Riefenstahl was masterful in capturing the grandeur of the Rally and of Hitler himself, and it seems that his magnetism wasn’t just palpable to Germans, but to anyone who was part of his audience. By depicting the splendor of the rally, the magnificence of the evening event, and the charisma of the movement’s leader, she created a sense of excitement and patriotism that compelled Germans to unite behind the cause.
A big part of Riefenstahl’s prowess wasn’t just in her clever camera angles and large production, it was also in her editing techniques, a lot of which had not been seen before Triumph. In Stuart Liebman’s “Triumph of the Will by Leni Riefenstahl”, he explains that "throughout the film, Riefenstahl’s editing controls the mood and rhythm of the eighteen major sections and the many subordinate sequences. She wisely cuts the bombastic speeches of party officials down to stirring, at times curiously anodyne, soundbites. She even dares to reduce visual fatigue by cutting away from loving close-ups of Hitler’s frenzied gaze while in the grip of his oratory to record the rapt attention of individual audience members. Presumably, she felt that doing so would enhance the power of his lines, now uttered off-screen, such as 'It is our wish and will that this State and Reich will endure for millenniums to come.'" (47)
I got my hands on the sound and picture outline of the film, and it was plain to see that Riefenstahl’s primary goal was to make every aspect of the Rally and of Hitler look larger than life. She made sure in her edits to keep the sound bites that had the words “shining flame”, “rising from the depths”, “standing”, and “truth”. She makes sure to maintain the sounds of “Heil” throughout the film, and she ends with shouts of victory and shots of the swastika under the clouds in an attempt to electrify audiences, send them into a frenzy, and convince them into believing that the Reich was the answer to all of Germany’s problems.
The entire process of filming proved to be quite the undertaking for Riefenstahl, Robert Gardner points out in “Can the Will Triumph”: The film had no ordinary structure to start with…She worked in four large cutting rooms with 400 screen hours of material hanging against all the walls in specially designed backlighted bins, which permitted her to see every shot and select for qualities such as scale, tone, or rhythm. She says that she thought of nothing except the film for an entire year, that her mother or a friend would put food in her mouth as she worked, and that as far as she can recall the time went by without any interruption whatsoever. Even changing her clothes was a distraction. Her task was enormous and the only way to approach it was creatively. (30)
Riefenstahl was brilliant throughout the development of this film, from designing the blueprint, to executing the production, to editing the final product. Every aspect of the film radiated and came together to form a work of art that spurred a nation to their feet behind a cause that was seemingly hollow in its promises and ravenous in its pursuit. She truly was a gifted artist, and if there is anything that can be said about Hitler, it is that he wasn’t dimwitted when it came to manipulating the masses. When he asked her to make Triumph of the Will, he knew he wanted an artist, not a political figure, to create a film that would inspire the people to rally behind his cause.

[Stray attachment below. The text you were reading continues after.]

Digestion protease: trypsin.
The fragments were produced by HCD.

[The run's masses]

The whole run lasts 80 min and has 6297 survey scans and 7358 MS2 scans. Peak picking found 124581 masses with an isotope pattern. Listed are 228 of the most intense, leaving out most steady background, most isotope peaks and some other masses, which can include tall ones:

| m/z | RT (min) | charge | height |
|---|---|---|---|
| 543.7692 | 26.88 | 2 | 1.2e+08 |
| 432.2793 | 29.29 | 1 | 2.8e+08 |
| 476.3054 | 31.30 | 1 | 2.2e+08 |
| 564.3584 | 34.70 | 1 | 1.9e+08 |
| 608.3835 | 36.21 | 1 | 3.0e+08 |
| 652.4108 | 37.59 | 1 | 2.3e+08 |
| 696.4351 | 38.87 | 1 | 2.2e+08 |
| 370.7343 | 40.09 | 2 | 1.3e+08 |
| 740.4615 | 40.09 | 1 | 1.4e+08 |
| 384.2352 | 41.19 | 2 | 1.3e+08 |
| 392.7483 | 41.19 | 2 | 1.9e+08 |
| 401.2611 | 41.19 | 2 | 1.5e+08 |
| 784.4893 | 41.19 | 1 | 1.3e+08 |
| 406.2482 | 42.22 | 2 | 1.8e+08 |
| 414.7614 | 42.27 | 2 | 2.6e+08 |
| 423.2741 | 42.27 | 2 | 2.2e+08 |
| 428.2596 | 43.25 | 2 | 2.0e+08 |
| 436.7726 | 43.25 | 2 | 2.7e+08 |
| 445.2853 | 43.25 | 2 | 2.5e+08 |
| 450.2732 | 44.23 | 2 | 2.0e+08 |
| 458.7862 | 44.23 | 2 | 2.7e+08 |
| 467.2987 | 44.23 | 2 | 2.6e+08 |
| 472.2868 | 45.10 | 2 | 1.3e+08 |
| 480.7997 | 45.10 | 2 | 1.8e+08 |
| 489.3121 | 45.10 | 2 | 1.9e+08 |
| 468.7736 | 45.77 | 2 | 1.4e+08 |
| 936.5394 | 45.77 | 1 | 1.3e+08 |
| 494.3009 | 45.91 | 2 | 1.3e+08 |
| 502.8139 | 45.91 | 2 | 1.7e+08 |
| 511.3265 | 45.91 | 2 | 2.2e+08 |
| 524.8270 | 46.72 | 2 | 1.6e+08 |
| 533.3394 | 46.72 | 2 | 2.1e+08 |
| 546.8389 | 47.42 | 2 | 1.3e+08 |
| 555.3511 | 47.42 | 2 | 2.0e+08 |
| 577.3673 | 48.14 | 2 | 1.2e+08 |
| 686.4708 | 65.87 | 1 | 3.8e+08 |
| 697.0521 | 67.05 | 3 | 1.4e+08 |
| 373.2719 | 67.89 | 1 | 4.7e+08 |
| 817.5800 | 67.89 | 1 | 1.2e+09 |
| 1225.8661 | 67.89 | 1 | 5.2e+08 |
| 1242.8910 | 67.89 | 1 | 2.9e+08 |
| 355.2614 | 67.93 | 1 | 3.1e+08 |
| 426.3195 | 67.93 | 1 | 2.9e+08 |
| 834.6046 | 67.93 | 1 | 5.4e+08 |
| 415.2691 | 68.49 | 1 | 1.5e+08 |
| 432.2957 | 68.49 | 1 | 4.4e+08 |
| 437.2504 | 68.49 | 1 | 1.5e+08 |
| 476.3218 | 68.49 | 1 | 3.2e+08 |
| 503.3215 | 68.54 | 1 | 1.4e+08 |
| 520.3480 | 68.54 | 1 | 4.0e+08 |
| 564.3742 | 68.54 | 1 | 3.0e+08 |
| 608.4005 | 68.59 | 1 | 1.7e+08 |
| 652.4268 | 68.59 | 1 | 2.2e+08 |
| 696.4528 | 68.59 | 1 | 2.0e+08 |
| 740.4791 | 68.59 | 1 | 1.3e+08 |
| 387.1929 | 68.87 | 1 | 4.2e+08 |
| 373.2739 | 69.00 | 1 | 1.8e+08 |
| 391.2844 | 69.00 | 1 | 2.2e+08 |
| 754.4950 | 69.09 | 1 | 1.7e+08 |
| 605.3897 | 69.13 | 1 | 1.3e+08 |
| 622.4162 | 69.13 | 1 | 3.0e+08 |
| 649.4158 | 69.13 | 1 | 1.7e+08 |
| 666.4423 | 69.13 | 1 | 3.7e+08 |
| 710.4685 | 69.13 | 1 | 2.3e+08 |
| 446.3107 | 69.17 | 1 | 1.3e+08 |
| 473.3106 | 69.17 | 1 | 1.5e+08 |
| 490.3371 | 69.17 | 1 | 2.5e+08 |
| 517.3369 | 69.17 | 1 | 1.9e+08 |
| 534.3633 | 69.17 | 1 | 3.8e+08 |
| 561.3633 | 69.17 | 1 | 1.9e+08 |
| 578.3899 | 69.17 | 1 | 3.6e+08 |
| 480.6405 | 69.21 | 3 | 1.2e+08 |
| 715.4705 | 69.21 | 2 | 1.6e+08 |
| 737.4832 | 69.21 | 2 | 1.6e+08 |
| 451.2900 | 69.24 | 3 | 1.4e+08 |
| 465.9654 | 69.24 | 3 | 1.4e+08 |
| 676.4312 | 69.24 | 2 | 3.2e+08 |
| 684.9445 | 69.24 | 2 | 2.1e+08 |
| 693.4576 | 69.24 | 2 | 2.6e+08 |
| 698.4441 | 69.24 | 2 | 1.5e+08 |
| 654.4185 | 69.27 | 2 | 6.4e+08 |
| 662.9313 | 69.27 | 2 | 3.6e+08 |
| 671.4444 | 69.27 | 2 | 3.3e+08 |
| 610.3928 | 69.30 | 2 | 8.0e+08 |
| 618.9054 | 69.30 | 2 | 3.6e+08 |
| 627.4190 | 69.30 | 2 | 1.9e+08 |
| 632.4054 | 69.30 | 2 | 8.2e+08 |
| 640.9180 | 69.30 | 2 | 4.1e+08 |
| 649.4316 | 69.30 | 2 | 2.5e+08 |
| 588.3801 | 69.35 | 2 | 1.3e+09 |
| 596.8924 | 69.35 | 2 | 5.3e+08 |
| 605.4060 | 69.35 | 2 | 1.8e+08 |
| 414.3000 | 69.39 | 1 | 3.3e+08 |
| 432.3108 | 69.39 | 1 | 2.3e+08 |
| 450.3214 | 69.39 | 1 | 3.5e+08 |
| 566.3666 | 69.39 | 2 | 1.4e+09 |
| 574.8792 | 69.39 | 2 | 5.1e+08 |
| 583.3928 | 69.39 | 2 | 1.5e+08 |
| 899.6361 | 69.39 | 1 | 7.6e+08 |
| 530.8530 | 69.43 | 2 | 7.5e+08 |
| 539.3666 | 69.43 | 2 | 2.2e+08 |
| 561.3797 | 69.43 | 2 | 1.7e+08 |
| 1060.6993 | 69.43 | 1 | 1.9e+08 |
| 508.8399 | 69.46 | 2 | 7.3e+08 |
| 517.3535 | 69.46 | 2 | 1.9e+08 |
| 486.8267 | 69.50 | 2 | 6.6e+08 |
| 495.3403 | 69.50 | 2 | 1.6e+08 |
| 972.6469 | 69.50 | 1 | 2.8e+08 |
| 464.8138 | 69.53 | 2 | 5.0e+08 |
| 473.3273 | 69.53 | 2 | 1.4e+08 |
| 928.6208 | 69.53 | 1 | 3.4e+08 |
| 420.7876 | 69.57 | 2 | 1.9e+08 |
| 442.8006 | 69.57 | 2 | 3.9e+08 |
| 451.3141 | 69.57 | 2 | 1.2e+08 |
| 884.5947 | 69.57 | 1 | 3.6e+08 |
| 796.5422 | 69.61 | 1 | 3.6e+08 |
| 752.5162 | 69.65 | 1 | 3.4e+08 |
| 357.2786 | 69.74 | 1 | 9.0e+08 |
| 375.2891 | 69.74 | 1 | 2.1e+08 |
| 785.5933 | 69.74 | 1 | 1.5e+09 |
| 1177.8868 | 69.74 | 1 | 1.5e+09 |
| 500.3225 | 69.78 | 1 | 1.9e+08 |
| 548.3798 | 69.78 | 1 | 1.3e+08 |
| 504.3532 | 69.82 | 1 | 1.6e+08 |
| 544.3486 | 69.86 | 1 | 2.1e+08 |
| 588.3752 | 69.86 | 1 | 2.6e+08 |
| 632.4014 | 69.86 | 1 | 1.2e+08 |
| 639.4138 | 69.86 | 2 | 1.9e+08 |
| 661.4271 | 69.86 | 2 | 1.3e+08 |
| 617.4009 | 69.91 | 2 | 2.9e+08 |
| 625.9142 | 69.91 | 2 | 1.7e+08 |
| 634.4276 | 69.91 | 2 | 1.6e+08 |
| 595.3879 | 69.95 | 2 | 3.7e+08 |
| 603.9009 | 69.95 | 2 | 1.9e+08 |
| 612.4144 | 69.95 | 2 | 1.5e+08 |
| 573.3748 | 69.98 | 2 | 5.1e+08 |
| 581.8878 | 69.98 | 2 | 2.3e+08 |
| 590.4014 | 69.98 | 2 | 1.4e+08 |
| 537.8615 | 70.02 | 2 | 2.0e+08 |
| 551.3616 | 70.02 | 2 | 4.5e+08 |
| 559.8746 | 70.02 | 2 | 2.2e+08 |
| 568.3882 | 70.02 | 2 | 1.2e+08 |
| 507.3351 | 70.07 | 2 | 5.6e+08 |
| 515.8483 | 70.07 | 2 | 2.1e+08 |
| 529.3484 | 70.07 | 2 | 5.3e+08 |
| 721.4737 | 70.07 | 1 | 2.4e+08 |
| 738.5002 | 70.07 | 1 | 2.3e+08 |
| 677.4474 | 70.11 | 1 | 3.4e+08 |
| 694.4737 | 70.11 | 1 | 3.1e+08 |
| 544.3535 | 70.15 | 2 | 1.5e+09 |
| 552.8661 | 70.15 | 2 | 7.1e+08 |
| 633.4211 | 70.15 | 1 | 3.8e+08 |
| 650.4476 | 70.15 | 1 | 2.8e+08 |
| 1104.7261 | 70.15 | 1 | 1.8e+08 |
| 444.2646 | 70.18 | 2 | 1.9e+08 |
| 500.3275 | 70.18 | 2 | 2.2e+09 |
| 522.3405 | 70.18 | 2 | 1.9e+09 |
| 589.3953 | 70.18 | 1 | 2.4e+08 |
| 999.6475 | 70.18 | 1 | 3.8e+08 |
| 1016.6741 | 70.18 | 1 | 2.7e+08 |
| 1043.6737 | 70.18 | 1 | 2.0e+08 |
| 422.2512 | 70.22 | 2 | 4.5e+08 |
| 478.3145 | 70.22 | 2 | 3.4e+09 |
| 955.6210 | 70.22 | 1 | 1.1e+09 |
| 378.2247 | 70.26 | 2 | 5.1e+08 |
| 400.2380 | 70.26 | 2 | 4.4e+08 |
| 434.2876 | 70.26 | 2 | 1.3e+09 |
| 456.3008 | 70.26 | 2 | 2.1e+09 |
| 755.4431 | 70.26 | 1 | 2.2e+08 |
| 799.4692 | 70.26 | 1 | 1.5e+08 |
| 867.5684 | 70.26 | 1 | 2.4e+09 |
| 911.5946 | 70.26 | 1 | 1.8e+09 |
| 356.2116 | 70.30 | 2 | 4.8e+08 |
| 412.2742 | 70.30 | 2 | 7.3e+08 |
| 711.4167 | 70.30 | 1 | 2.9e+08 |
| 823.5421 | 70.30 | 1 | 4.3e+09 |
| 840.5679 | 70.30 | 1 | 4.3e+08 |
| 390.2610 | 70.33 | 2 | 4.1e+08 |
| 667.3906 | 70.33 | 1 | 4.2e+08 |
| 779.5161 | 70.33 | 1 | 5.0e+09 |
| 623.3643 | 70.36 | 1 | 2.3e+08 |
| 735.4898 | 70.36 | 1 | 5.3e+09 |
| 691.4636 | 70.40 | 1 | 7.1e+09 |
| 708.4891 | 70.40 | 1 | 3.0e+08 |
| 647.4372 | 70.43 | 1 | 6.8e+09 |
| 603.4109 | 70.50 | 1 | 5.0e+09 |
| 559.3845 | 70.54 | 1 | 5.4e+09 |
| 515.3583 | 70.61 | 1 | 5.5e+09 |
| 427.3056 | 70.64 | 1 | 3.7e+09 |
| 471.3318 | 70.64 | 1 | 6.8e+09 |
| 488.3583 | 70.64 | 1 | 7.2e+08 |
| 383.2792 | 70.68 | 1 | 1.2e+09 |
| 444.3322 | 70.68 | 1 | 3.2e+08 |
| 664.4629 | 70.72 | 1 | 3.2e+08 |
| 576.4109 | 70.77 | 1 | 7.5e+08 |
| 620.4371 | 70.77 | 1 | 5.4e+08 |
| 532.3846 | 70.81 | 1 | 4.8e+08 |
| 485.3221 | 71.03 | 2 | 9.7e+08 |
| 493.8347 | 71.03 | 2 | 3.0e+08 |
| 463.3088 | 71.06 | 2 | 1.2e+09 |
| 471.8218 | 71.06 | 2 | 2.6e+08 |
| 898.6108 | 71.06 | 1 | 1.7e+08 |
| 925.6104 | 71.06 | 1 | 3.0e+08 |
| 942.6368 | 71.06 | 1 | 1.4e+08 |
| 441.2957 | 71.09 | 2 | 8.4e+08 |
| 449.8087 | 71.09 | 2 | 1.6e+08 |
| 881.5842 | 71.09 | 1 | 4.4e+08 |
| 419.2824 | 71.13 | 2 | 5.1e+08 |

As gifted as she was; however, this brilliant film took more than pure artistry to become what it was. It took belief. From her innovative shooting techniques, to her flawless editing, she meticulously went through every speech of the Nuremberg conferences and picked out the perfect, most convincing lines to place throughout the film. She sifted through each soldier’s city of birth so that audiences could see that every town throughout Germany was being represented. She showed the shirtless soldiers laughing and dining together in an attempt to show the unity of the party. She showed One Germany, which was a feeling that had been unfamiliar to the people for years.
After World War I, the German people were disillusioned and depressed for many reasons. Not just because they were hungry, but because they couldn’t find work. Many people felt that the needs of foreigners were coming before their own and that their hospitality was being taken advantage of. There were a growing number of foreign business owners and most of them wouldn’t hire Germans; rather, they would hire their own, forcing the local citizens into jobs that were beneath their education levels. They were working harder than they had ever worked only to be unable to afford something as simple as a loaf of bread. People were frail, and they were forced to do things like build their own houses and hunt for their own food in order to make ends meet.